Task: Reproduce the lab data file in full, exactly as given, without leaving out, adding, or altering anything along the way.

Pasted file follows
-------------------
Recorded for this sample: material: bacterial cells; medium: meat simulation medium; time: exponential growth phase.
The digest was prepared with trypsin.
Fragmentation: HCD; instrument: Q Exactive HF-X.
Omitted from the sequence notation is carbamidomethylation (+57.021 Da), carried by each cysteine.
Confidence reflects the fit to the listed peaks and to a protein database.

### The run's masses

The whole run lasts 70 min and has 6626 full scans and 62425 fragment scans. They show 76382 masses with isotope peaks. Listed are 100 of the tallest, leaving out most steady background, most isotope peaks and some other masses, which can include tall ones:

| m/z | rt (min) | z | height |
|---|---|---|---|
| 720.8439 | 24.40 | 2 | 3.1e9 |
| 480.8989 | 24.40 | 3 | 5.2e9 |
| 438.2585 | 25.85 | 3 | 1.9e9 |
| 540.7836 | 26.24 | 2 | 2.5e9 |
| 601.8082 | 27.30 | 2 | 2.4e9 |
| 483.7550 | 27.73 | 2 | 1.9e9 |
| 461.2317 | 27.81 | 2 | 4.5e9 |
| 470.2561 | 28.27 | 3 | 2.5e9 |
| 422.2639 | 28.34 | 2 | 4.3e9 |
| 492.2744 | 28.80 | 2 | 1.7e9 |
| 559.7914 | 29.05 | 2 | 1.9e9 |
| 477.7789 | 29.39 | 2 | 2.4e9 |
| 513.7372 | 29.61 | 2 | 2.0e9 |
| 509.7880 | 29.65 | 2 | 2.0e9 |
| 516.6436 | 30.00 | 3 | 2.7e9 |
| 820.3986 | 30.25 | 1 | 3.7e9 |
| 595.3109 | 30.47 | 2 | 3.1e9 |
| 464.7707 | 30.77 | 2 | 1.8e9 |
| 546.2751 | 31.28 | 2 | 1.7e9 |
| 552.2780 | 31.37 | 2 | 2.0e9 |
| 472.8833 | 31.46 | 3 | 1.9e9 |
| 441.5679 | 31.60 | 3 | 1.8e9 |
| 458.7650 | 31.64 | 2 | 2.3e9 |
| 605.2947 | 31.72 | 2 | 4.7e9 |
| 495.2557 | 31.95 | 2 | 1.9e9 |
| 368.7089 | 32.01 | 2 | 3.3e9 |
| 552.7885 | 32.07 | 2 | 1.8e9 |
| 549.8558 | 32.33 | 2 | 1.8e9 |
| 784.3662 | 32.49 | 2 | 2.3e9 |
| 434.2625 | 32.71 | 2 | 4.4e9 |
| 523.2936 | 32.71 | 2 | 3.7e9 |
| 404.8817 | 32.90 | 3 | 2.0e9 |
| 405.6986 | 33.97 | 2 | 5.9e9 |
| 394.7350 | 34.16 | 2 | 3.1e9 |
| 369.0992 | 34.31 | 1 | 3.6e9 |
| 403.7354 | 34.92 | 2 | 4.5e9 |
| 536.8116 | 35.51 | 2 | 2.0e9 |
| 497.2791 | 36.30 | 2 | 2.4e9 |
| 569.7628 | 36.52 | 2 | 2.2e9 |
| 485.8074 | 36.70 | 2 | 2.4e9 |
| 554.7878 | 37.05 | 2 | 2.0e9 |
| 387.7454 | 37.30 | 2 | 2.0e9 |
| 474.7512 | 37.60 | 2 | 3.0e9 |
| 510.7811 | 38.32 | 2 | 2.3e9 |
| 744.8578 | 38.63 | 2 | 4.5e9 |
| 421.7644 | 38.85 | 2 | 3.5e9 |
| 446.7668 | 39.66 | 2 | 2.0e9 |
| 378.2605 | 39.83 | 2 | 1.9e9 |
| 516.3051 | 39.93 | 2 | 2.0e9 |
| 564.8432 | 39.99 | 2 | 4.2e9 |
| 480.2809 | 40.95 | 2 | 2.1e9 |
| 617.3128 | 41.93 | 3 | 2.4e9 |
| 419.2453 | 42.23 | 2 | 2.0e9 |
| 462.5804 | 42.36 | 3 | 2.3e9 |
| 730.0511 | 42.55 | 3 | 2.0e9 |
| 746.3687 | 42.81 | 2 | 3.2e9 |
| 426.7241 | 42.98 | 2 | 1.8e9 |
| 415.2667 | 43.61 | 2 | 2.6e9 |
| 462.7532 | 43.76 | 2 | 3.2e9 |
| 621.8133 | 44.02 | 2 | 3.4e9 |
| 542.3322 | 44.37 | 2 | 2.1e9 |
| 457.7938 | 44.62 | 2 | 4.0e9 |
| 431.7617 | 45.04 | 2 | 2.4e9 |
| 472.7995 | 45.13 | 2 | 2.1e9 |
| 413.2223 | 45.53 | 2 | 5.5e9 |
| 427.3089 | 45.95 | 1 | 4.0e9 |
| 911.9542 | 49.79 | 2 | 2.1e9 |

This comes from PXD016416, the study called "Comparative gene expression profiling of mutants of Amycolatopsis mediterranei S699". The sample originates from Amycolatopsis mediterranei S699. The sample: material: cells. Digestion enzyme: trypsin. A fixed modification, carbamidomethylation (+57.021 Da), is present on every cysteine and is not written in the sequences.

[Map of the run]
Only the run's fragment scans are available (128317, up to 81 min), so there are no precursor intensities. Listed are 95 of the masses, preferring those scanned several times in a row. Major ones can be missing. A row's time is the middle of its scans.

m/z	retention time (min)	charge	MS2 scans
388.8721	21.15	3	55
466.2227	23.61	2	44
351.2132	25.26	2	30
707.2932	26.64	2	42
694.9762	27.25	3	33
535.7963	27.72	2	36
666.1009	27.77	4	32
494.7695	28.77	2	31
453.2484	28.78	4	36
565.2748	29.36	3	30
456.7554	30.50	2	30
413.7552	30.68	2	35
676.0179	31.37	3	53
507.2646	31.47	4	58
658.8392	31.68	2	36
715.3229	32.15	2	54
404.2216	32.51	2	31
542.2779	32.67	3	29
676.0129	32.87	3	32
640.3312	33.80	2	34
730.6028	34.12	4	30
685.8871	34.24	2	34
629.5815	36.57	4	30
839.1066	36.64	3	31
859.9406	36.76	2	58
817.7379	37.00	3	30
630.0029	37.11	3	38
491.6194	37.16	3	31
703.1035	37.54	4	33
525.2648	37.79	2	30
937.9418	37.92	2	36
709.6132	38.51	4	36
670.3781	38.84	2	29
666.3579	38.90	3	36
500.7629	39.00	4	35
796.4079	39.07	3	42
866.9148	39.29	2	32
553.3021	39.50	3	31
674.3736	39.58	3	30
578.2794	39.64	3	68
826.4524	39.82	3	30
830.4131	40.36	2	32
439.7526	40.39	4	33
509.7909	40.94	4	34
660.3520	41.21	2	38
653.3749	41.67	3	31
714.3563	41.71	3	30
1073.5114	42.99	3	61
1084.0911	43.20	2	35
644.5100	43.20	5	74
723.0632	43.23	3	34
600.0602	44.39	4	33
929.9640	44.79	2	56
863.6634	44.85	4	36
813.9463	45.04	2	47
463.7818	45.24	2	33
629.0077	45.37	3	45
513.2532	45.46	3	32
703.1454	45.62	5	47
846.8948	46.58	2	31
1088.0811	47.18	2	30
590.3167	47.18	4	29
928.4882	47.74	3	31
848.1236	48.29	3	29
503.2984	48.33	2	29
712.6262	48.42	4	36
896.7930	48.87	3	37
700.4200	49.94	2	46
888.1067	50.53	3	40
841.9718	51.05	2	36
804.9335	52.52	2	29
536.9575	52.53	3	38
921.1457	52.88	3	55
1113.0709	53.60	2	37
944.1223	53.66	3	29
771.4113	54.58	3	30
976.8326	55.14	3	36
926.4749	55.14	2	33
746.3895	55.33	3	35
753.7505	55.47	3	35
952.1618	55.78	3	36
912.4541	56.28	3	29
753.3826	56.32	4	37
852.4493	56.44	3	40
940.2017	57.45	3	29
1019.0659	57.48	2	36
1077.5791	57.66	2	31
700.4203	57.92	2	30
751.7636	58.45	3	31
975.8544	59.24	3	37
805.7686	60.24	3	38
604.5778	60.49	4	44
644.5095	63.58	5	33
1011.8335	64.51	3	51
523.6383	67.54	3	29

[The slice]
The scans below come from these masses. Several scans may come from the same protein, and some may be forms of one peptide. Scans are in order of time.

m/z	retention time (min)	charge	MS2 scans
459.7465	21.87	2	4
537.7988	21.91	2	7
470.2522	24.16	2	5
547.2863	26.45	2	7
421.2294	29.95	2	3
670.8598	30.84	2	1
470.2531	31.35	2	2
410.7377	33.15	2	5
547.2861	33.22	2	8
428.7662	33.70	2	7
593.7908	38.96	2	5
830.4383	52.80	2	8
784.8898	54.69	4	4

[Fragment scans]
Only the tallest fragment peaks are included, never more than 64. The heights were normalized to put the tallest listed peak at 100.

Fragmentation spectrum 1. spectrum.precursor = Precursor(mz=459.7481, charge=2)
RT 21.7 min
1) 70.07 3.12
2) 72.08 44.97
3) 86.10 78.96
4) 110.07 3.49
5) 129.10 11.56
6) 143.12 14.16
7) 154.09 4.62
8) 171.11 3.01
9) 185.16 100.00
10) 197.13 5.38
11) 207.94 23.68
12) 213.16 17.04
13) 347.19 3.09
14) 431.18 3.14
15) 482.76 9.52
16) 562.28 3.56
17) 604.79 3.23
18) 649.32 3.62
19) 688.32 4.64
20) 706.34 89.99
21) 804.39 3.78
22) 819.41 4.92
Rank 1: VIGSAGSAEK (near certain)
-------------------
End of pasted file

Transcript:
Recorded for this sample: material: bacterial cells; medium: meat simulation medium; time: exponential growth phase.
The digest was prepared with trypsin.
Fragmentation: HCD; instrument: Q Exactive HF-X.
Omitted from the sequence notation is carbamidomethylation (+57.021 Da), carried by each cysteine.
Confidence reflects the fit to the listed peaks and to a protein database.

### The run's masses

The whole run lasts 70 min and has 6626 full scans and 62425 fragment scans. They show 76382 masses with isotope peaks. Listed are 100 of the tallest, leaving out most steady background, most isotope peaks and some other masses, which can include tall ones:

| m/z | rt (min) | z | height |
|---|---|---|---|
| 720.8439 | 24.40 | 2 | 3.1e9 |
| 480.8989 | 24.40 | 3 | 5.2e9 |
| 438.2585 | 25.85 | 3 | 1.9e9 |
| 540.7836 | 26.24 | 2 | 2.5e9 |
| 601.8082 | 27.30 | 2 | 2.4e9 |
| 483.7550 | 27.73 | 2 | 1.9e9 |
| 461.2317 | 27.81 | 2 | 4.5e9 |
| 470.2561 | 28.27 | 3 | 2.5e9 |
| 422.2639 | 28.34 | 2 | 4.3e9 |
| 492.2744 | 28.80 | 2 | 1.7e9 |
| 559.7914 | 29.05 | 2 | 1.9e9 |
| 477.7789 | 29.39 | 2 | 2.4e9 |
| 513.7372 | 29.61 | 2 | 2.0e9 |
| 509.7880 | 29.65 | 2 | 2.0e9 |
| 516.6436 | 30.00 | 3 | 2.7e9 |
| 820.3986 | 30.25 | 1 | 3.7e9 |
| 595.3109 | 30.47 | 2 | 3.1e9 |
| 464.7707 | 30.77 | 2 | 1.8e9 |
| 546.2751 | 31.28 | 2 | 1.7e9 |
| 552.2780 | 31.37 | 2 | 2.0e9 |
| 472.8833 | 31.46 | 3 | 1.9e9 |
| 441.5679 | 31.60 | 3 | 1.8e9 |
| 458.7650 | 31.64 | 2 | 2.3e9 |
| 605.2947 | 31.72 | 2 | 4.7e9 |
| 495.2557 | 31.95 | 2 | 1.9e9 |
| 368.7089 | 32.01 | 2 | 3.3e9 |
| 552.7885 | 32.07 | 2 | 1.8e9 |
| 549.8558 | 32.33 | 2 | 1.8e9 |
| 784.3662 | 32.49 | 2 | 2.3e9 |
| 434.2625 | 32.71 | 2 | 4.4e9 |
| 523.2936 | 32.71 | 2 | 3.7e9 |
| 404.8817 | 32.90 | 3 | 2.0e9 |
| 405.6986 | 33.97 | 2 | 5.9e9 |
| 394.7350 | 34.16 | 2 | 3.1e9 |
| 369.0992 | 34.31 | 1 | 3.6e9 |
| 403.7354 | 34.92 | 2 | 4.5e9 |
| 536.8116 | 35.51 | 2 | 2.0e9 |
| 497.2791 | 36.30 | 2 | 2.4e9 |
| 569.7628 | 36.52 | 2 | 2.2e9 |
| 485.8074 | 36.70 | 2 | 2.4e9 |
| 554.7878 | 37.05 | 2 | 2.0e9 |
| 387.7454 | 37.30 | 2 | 2.0e9 |
| 474.7512 | 37.60 | 2 | 3.0e9 |
| 510.7811 | 38.32 | 2 | 2.3e9 |
| 744.8578 | 38.63 | 2 | 4.5e9 |
| 421.7644 | 38.85 | 2 | 3.5e9 |
| 446.7668 | 39.66 | 2 | 2.0e9 |
| 378.2605 | 39.83 | 2 | 1.9e9 |
| 516.3051 | 39.93 | 2 | 2.0e9 |
| 564.8432 | 39.99 | 2 | 4.2e9 |
| 480.2809 | 40.95 | 2 | 2.1e9 |
| 617.3128 | 41.93 | 3 | 2.4e9 |
| 419.2453 | 42.23 | 2 | 2.0e9 |
| 462.5804 | 42.36 | 3 | 2.3e9 |
| 730.0511 | 42.55 | 3 | 2.0e9 |
| 746.3687 | 42.81 | 2 | 3.2e9 |
| 426.7241 | 42.98 | 2 | 1.8e9 |
| 415.2667 | 43.61 | 2 | 2.6e9 |
| 462.7532 | 43.76 | 2 | 3.2e9 |
| 621.8133 | 44.02 | 2 | 3.4e9 |
| 542.3322 | 44.37 | 2 | 2.1e9 |
| 457.7938 | 44.62 | 2 | 4.0e9 |
| 431.7617 | 45.04 | 2 | 2.4e9 |
| 472.7995 | 45.13 | 2 | 2.1e9 |
| 413.2223 | 45.53 | 2 | 5.5e9 |
| 427.3089 | 45.95 | 1 | 4.0e9 |
| 911.9542 | 49.79 | 2 | 2.1e9 |

This comes from PXD016416, the study called "Comparative gene expression profiling of mutants of Amycolatopsis mediterranei S699". The sample originates from Amycolatopsis mediterranei S699. The sample: material: cells. Digestion enzyme: trypsin. A fixed modification, carbamidomethylation (+57.021 Da), is present on every cysteine and is not written in the sequences.

[Map of the run]
Only the run's fragment scans are available (128317, up to 81 min), so there are no precursor intensities. Listed are 95 of the masses, preferring those scanned several times in a row. Major ones can be missing. A row's time is the middle of its scans.

m/z	retention time (min)	charge	MS2 scans
388.8721	21.15	3	55
466.2227	23.61	2	44
351.2132	25.26	2	30
707.2932	26.64	2	42
694.9762	27.25	3	33
535.7963	27.72	2	36
666.1009	27.77	4	32
494.7695	28.77	2	31
453.2484	28.78	4	36
565.2748	29.36	3	30
456.7554	30.50	2	30
413.7552	30.68	2	35
676.0179	31.37	3	53
507.2646	31.47	4	58
658.8392	31.68	2	36
715.3229	32.15	2	54
404.2216	32.51	2	31
542.2779	32.67	3	29
676.0129	32.87	3	32
640.3312	33.80	2	34
730.6028	34.12	4	30
685.8871	34.24	2	34
629.5815	36.57	4	30
839.1066	36.64	3	31
859.9406	36.76	2	58
817.7379	37.00	3	30
630.0029	37.11	3	38
491.6194	37.16	3	31
703.1035	37.54	4	33
525.2648	37.79	2	30
937.9418	37.92	2	36
709.6132	38.51	4	36
670.3781	38.84	2	29
666.3579	38.90	3	36
500.7629	39.00	4	35
796.4079	39.07	3	42
866.9148	39.29	2	32
553.3021	39.50	3	31
674.3736	39.58	3	30
578.2794	39.64	3	68
826.4524	39.82	3	30
830.4131	40.36	2	32
439.7526	40.39	4	33
509.7909	40.94	4	34
660.3520	41.21	2	38
653.3749	41.67	3	31
714.3563	41.71	3	30
1073.5114	42.99	3	61
1084.0911	43.20	2	35
644.5100	43.20	5	74
723.0632	43.23	3	34
600.0602	44.39	4	33
929.9640	44.79	2	56
863.6634	44.85	4	36
813.9463	45.04	2	47
463.7818	45.24	2	33
629.0077	45.37	3	45
513.2532	45.46	3	32
703.1454	45.62	5	47
846.8948	46.58	2	31
1088.0811	47.18	2	30
590.3167	47.18	4	29
928.4882	47.74	3	31
848.1236	48.29	3	29
503.2984	48.33	2	29
712.6262	48.42	4	36
896.7930	48.87	3	37
700.4200	49.94	2	46
888.1067	50.53	3	40
841.9718	51.05	2	36
804.9335	52.52	2	29
536.9575	52.53	3	38
921.1457	52.88	3	55
1113.0709	53.60	2	37
944.1223	53.66	3	29
771.4113	54.58	3	30
976.8326	55.14	3	36
926.4749	55.14	2	33
746.3895	55.33	3	35
753.7505	55.47	3	35
952.1618	55.78	3	36
912.4541	56.28	3	29
753.3826	56.32	4	37
852.4493	56.44	3	40
940.2017	57.45	3	29
1019.0659	57.48	2	36
1077.5791	57.66	2	31
700.4203	57.92	2	30
751.7636	58.45	3	31
975.8544	59.24	3	37
805.7686	60.24	3	38
604.5778	60.49	4	44
644.5095	63.58	5	33
1011.8335	64.51	3	51
523.6383	67.54	3	29

[The slice]
The scans below come from these masses. Several scans may come from the same protein, and some may be forms of one peptide. Scans are in order of time.

m/z	retention time (min)	charge	MS2 scans
459.7465	21.87	2	4
537.7988	21.91	2	7
470.2522	24.16	2	5
547.2863	26.45	2	7
421.2294	29.95	2	3
670.8598	30.84	2	1
470.2531	31.35	2	2
410.7377	33.15	2	5
547.2861	33.22	2	8
428.7662	33.70	2	7
593.7908	38.96	2	5
830.4383	52.80	2	8
784.8898	54.69	4	4

[Fragment scans]
Only the tallest fragment peaks are included, never more than 64. The heights were normalized to put the tallest listed peak at 100.

Fragmentation spectrum 1. spectrum.precursor = Precursor(mz=459.7481, charge=2)
RT 21.7 min
1) 70.07 3.12
2) 72.08 44.97
3) 86.10 78.96
4) 110.07 3.49
5) 129.10 11.56
6) 143.12 14.16
7) 154.09 4.62
8) 171.11 3.01
9) 185.16 100.00
10) 197.13 5.38
11) 207.94 23.68
12) 213.16 17.04
13) 347.19 3.09
14) 431.18 3.14
15) 482.76 9.52
16) 562.28 3.56
17) 604.79 3.23
18) 649.32 3.62
19) 688.32 4.64
20) 706.34 89.99
21) 804.39 3.78
22) 819.41 4.92
Rank 1: VIGSAGSAEK (near certain)